In both presidential and parliamentary systems, cabinet officials administer executive branches, government agencies, or departments. In the United States federal government, these are the federal executive departments. Cabinets are also important originators for legislation. Cabinets and ministers are usually in charge of the preparation of proposed legislation in the ministries before it is passed to the parliament. Thus, often the majority of new legislation actually originates from the cabinet and its ministries.


In most governments, members of the Cabinet are given the title of Minister, and each holds a different portfolio of government duties ("Minister of Foreign Affairs", "Minister of Health", etc.). In a few governments, as in the case of Mexico, the Philippines, the United Kingdom, and United States, the title of Secretary is also used for some Cabinet members ("Secretary of Education", or "Secretary of State for X" in the UK). In many countries (e.g. Germany, Luxembourg, France, etc.), a Secretary (of State) is a cabinet member with an inferior rank to a Minister. In Finland, a Secretary of State is a career official that serves the Minister. In some countries, the Cabinet is known by names such as "Council of Ministers", "Government Council" or "Council of State", or by lesser known names such as "Federal Council" (in Switzerland), "Inner Council" or "High Council". These countries may differ in the way that the cabinet is used or established.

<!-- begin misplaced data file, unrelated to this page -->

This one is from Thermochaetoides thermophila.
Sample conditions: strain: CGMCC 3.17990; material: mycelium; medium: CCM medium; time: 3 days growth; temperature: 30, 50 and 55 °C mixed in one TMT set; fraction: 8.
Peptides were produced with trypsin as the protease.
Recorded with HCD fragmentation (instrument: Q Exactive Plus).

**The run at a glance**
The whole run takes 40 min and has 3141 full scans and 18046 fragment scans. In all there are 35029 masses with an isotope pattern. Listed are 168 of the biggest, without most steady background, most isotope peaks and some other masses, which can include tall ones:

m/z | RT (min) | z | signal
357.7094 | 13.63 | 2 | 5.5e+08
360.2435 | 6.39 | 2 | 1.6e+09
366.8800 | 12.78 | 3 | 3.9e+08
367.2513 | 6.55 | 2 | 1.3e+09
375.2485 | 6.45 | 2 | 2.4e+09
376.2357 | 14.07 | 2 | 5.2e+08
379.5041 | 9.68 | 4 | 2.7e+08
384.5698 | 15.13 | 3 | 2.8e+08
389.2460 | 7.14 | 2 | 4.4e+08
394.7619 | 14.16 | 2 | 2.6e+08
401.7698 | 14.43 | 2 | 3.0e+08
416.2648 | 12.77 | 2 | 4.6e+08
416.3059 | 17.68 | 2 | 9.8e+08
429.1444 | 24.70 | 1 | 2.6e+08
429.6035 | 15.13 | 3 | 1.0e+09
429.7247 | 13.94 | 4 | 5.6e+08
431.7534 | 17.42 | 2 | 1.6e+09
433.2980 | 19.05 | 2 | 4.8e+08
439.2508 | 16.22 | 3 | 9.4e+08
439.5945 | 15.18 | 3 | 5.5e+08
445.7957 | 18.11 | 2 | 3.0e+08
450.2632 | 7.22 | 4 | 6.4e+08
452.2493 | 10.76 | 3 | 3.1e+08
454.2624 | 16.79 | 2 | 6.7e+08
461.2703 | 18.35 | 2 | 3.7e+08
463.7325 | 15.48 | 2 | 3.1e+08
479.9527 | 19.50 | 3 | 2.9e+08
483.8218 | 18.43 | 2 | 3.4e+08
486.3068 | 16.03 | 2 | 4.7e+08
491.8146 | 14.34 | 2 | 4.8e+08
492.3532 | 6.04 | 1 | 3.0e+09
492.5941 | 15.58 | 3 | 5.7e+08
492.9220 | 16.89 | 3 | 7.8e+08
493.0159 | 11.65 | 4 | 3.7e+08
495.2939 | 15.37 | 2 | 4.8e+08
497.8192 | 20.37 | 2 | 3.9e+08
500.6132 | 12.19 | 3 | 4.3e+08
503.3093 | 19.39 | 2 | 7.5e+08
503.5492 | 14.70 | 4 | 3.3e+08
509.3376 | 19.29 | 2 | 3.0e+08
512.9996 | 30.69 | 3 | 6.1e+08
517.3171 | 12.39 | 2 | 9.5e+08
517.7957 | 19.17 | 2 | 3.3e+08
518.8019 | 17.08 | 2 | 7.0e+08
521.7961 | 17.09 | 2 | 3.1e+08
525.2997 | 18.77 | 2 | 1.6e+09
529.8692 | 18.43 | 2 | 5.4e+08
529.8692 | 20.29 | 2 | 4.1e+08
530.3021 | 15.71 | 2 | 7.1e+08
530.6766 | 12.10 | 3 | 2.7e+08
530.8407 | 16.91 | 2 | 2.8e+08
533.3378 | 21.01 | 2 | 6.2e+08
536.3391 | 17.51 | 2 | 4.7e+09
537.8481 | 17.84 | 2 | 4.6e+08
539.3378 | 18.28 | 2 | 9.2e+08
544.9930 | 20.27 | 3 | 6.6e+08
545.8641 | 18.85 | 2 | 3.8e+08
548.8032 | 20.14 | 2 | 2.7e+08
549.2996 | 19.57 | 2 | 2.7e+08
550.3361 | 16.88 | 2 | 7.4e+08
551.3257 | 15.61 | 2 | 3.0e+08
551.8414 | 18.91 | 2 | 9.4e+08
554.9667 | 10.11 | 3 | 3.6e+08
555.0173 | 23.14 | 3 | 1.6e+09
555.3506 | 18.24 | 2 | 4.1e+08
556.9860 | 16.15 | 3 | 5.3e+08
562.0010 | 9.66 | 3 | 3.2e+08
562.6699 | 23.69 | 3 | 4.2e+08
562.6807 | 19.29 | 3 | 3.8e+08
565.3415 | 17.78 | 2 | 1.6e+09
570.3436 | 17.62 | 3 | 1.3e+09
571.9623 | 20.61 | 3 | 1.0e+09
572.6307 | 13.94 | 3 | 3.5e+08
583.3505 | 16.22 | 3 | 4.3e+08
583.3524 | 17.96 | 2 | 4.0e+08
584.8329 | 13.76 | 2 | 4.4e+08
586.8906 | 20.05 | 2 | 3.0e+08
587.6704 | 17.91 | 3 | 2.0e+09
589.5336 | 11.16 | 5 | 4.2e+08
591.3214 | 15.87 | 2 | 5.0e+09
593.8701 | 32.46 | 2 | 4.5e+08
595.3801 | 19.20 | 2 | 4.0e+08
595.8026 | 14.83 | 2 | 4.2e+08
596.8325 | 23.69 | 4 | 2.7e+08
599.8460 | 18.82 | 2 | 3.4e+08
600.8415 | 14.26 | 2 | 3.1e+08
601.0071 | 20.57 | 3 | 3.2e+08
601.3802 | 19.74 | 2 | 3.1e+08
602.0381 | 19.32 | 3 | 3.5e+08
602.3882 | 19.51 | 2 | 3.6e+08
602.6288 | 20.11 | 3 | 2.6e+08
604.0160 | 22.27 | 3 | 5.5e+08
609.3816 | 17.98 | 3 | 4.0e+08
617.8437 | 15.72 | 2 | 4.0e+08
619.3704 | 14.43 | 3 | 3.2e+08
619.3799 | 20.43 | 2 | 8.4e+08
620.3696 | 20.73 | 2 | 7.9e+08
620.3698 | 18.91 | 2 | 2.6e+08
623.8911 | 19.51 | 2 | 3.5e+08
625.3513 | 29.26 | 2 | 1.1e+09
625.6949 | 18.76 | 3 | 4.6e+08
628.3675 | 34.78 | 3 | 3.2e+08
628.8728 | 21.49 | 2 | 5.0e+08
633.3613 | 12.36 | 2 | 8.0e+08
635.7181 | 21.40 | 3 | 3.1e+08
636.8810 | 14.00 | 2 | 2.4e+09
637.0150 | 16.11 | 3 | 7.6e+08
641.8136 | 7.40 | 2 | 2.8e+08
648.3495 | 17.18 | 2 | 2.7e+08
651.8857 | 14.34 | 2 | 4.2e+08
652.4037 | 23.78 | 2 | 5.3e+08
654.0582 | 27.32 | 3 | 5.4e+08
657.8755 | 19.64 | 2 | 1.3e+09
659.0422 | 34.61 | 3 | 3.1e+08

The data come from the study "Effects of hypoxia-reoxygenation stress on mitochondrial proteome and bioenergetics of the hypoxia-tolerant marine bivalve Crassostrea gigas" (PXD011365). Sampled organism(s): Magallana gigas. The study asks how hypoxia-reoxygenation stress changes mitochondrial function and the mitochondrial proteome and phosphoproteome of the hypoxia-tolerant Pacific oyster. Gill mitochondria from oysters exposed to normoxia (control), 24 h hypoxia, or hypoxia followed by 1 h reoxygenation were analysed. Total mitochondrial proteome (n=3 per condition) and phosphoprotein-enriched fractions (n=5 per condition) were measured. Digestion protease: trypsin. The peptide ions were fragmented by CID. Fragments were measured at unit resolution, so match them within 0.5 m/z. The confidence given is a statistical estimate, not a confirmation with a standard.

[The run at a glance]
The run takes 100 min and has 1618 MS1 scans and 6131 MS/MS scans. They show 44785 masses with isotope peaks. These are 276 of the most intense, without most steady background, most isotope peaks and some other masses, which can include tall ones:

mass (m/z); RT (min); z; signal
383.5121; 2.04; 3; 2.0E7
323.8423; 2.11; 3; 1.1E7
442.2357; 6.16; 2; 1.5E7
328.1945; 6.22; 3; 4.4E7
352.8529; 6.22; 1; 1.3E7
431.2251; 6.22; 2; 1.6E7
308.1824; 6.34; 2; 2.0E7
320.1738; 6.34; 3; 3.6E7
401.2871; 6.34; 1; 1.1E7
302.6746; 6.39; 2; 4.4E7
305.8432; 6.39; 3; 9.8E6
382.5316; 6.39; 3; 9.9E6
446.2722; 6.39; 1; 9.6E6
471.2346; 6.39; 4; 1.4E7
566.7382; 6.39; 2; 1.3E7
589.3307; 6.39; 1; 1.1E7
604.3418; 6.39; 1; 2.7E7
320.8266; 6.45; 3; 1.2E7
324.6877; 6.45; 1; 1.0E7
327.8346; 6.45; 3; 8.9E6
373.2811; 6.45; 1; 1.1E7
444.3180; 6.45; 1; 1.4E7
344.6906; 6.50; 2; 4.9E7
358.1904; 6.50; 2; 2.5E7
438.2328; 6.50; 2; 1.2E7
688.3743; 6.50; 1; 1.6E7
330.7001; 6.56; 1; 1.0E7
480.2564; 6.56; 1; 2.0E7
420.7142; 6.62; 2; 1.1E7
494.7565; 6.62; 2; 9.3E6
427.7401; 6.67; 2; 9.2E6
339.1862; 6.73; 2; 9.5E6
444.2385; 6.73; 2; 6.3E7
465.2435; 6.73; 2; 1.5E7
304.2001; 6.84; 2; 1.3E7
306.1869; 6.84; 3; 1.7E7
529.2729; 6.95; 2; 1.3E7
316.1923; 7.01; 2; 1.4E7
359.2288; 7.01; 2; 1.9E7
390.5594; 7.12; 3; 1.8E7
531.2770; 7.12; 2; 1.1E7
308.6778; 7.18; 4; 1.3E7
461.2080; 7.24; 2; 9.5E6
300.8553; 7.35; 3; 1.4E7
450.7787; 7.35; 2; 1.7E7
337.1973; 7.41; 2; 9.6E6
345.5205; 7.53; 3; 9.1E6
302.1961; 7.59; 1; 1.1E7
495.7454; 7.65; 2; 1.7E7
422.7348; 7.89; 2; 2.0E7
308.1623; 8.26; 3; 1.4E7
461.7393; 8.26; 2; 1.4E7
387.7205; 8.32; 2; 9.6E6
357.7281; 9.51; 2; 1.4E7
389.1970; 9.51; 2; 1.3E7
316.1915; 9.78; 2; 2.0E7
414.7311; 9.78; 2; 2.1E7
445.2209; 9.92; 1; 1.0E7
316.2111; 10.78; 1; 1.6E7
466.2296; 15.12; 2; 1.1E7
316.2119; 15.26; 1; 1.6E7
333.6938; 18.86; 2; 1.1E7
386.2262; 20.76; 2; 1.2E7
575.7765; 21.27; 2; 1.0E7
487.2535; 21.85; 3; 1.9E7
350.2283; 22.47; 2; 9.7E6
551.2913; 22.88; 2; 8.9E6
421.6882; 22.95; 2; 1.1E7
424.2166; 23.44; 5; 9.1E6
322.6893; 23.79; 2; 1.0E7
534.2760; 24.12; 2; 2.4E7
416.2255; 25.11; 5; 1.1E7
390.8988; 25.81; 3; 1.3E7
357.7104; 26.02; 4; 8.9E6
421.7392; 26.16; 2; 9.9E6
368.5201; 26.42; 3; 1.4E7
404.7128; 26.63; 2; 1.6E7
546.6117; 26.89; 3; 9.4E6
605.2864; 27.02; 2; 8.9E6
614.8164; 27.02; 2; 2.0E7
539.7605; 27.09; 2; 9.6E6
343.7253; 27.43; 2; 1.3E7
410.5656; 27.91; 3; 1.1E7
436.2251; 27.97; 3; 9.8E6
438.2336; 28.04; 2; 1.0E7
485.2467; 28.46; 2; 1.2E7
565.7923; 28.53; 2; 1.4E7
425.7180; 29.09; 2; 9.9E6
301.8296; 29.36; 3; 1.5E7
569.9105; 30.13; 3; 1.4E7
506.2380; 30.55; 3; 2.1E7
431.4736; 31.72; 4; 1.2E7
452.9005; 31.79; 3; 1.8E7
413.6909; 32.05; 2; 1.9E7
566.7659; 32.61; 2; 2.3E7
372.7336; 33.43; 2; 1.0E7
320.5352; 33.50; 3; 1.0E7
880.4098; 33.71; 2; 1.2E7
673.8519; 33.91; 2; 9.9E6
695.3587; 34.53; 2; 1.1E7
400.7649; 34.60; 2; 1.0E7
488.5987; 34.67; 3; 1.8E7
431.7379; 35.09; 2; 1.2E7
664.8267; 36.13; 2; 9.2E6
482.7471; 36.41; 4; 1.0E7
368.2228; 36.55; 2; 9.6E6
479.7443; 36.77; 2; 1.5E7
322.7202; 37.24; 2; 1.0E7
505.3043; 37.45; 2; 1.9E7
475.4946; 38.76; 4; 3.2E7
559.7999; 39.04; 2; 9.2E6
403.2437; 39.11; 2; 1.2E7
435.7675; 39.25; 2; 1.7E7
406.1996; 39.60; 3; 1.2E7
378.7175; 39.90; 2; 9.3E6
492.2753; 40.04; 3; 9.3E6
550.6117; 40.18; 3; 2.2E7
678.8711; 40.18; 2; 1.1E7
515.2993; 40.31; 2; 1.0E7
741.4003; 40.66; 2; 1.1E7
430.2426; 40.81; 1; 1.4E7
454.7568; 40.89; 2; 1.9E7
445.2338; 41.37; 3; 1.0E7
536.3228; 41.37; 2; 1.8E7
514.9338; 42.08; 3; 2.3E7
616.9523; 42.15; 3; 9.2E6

The supranational European Union uses a different convention: the European Commission refers to its executive cabinet as a "college", with its top public officials referred to as "commissioners", whereas a "European Commission cabinet" is the personal office of a European Commissioner.

Selection of members

Vanhanen II Cabinet in a session of Finnish Parliament in 2007. Vanhasen II hallitus.JPG
Vanhanen II Cabinet in a session of Finnish Parliament in 2007.

In presidential systems such as the United States, members of the Cabinet are chosen by the president, and may also have to be confirmed by one or both of the houses of the legislature. In most presidential systems, cabinet members cannot be sitting legislators, and legislators who are offered appointments must resign if they wish to accept.

Depending on the country, cabinet members must, must not, or may be members of parliament. The following are examples of this variance: